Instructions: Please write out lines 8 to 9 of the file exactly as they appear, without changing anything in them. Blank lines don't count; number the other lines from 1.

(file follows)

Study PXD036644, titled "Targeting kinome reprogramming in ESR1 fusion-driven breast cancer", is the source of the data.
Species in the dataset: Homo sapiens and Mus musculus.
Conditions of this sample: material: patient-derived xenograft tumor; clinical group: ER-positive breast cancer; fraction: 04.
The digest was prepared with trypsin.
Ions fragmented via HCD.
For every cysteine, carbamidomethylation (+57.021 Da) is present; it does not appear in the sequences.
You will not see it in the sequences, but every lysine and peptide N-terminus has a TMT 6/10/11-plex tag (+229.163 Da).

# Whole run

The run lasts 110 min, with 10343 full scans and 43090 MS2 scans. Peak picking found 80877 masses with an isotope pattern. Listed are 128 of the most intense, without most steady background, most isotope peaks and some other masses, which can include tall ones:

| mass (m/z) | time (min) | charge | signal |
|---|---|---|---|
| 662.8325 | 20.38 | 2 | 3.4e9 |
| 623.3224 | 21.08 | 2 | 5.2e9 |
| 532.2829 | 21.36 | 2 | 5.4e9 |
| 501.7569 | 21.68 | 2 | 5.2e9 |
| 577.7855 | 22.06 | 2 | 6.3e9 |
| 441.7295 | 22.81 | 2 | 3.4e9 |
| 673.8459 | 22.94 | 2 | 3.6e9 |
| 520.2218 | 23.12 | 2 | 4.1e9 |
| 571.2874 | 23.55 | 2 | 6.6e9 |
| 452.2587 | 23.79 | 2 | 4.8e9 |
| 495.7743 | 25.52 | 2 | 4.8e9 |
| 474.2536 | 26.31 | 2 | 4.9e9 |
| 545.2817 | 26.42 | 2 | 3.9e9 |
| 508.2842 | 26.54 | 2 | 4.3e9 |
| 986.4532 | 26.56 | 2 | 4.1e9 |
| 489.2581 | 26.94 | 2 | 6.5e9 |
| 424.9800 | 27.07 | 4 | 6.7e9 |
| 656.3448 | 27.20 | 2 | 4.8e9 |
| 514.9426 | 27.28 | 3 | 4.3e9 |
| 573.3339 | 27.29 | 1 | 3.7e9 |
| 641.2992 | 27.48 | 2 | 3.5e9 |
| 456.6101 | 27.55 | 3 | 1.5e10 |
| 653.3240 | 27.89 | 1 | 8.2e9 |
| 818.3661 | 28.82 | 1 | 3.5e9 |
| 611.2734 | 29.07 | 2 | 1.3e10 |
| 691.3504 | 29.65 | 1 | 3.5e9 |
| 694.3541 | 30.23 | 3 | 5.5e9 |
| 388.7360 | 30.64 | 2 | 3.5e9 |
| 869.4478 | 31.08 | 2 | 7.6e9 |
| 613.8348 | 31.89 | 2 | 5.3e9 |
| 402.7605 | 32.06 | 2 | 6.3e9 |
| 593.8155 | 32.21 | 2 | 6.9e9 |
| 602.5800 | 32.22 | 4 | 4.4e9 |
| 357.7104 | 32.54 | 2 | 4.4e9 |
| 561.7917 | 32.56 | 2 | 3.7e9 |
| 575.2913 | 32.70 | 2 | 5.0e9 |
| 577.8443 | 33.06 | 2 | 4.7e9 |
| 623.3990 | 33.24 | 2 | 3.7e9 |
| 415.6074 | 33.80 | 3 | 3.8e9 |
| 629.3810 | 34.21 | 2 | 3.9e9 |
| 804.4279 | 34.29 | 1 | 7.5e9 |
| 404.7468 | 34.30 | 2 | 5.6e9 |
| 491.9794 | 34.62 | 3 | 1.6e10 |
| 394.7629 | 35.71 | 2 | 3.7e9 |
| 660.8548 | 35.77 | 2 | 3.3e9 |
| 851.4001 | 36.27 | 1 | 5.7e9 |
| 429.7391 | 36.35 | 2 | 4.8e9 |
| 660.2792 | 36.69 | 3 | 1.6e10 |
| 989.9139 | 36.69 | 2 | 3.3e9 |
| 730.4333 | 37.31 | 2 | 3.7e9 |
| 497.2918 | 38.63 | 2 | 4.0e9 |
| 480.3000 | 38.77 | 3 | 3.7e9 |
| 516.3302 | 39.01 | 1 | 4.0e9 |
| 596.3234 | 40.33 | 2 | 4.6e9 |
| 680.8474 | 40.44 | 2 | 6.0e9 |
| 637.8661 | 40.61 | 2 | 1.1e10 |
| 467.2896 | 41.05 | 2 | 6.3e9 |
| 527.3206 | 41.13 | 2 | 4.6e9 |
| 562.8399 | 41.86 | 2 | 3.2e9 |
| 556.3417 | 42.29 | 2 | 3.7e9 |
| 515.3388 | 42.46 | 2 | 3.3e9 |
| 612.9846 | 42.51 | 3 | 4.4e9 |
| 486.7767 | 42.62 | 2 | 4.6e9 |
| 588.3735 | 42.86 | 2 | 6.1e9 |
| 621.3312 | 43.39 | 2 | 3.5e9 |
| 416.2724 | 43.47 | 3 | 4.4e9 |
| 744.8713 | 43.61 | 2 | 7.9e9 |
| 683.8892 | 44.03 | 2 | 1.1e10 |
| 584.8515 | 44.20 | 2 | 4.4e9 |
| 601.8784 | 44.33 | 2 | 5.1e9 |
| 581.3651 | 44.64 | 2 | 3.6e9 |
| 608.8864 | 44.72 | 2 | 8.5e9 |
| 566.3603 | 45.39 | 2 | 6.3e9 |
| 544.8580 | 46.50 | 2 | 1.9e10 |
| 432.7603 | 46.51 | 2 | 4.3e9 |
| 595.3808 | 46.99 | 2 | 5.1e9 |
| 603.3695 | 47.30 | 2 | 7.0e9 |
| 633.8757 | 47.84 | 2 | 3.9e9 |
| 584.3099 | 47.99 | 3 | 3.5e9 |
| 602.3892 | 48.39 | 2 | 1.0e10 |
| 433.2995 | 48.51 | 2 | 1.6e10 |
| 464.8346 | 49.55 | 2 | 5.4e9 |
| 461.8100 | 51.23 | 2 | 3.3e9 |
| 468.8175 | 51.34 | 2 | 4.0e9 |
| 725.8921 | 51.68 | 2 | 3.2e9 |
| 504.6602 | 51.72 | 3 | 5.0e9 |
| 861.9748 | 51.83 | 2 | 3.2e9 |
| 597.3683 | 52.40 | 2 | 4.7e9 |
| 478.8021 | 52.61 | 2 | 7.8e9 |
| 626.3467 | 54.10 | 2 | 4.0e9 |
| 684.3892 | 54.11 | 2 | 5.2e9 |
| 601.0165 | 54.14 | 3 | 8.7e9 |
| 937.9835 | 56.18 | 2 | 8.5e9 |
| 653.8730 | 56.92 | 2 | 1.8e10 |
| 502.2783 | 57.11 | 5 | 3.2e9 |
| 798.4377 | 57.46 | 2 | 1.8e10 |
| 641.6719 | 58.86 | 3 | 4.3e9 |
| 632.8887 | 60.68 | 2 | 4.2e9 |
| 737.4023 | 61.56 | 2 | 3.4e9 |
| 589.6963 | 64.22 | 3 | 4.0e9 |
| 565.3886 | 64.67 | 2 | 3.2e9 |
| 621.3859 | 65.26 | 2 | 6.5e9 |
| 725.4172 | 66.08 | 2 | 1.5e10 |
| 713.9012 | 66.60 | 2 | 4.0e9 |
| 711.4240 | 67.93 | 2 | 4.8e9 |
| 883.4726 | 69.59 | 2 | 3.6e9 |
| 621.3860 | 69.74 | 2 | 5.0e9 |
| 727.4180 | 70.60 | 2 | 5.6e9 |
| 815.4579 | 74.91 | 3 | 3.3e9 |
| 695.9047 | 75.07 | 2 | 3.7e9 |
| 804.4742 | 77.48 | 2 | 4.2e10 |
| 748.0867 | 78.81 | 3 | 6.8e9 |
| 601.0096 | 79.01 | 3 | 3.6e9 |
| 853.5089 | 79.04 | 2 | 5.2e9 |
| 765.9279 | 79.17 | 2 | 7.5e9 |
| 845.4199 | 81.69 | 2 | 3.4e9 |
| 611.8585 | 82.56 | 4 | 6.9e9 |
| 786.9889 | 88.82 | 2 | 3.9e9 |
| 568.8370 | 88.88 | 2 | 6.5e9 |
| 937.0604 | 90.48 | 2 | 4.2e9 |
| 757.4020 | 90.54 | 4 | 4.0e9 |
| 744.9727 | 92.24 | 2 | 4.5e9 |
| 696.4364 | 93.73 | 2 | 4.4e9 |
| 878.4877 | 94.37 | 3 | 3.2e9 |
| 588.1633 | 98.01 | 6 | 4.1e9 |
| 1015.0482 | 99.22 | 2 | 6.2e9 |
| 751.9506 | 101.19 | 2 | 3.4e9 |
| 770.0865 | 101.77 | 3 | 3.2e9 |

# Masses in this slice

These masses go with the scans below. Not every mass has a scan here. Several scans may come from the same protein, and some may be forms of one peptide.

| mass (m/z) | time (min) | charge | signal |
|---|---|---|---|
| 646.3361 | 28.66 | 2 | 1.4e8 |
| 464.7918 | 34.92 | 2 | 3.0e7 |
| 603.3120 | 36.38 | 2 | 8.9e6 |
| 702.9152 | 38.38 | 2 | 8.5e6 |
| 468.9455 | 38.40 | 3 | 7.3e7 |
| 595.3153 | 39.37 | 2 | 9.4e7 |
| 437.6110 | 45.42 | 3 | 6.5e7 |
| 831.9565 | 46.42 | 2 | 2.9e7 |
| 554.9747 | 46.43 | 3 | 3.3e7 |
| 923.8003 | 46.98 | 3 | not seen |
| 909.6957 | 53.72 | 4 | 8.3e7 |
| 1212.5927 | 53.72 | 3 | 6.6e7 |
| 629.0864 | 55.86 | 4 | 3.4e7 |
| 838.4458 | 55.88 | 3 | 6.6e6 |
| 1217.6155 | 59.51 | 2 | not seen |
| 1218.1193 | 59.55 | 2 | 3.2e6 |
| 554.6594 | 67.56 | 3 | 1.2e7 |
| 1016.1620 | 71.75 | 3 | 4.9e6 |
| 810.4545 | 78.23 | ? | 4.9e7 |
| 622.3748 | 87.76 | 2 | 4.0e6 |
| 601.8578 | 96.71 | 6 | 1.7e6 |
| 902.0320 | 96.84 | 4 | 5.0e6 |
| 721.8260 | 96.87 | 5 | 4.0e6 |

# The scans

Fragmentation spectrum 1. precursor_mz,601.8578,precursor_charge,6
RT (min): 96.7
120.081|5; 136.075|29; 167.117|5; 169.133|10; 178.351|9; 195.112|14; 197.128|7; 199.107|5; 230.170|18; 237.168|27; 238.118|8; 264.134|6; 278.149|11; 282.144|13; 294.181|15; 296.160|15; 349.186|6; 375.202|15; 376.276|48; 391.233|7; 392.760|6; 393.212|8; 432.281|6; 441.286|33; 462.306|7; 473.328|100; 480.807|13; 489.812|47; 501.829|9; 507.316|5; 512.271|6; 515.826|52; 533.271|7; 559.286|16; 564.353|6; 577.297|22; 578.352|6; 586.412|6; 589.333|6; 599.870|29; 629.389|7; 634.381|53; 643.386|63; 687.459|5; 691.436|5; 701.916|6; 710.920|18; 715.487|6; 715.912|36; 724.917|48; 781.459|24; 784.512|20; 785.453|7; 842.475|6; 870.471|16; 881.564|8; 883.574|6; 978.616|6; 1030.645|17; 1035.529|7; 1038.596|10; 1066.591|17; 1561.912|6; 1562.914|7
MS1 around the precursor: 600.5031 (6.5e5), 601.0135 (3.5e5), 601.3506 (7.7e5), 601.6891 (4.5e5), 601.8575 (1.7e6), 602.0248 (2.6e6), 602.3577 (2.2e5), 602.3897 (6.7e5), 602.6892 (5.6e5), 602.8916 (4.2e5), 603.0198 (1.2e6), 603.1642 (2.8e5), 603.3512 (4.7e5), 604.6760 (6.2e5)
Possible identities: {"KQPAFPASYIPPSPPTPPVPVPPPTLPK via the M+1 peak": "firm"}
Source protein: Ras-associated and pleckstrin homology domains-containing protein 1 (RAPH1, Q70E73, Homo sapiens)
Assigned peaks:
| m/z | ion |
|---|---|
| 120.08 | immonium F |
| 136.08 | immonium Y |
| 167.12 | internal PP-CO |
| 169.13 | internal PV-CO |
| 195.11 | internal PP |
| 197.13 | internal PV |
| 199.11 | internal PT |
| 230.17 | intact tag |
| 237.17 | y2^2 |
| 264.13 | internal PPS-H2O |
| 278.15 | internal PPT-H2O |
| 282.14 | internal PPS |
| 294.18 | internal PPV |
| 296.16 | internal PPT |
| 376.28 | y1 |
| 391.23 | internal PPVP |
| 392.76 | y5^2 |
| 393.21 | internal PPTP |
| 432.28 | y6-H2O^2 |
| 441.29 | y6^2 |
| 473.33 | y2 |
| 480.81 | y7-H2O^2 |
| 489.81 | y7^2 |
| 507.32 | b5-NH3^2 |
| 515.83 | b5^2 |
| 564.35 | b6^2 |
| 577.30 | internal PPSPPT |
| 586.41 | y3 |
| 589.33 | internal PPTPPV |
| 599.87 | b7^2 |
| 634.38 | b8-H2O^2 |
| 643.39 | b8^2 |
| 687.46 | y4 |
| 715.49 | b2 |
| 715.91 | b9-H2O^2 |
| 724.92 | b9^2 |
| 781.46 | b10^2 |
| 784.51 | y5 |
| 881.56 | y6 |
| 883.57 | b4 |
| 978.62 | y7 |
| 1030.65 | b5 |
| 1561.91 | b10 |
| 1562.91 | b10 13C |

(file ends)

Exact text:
# Whole run

The run lasts 110 min, with 10343 full scans and 43090 MS2 scans. Peak picking found 80877 masses with an isotope pattern. Listed are 128 of the most intense, without most steady background, most isotope peaks and some other masses, which can include tall ones: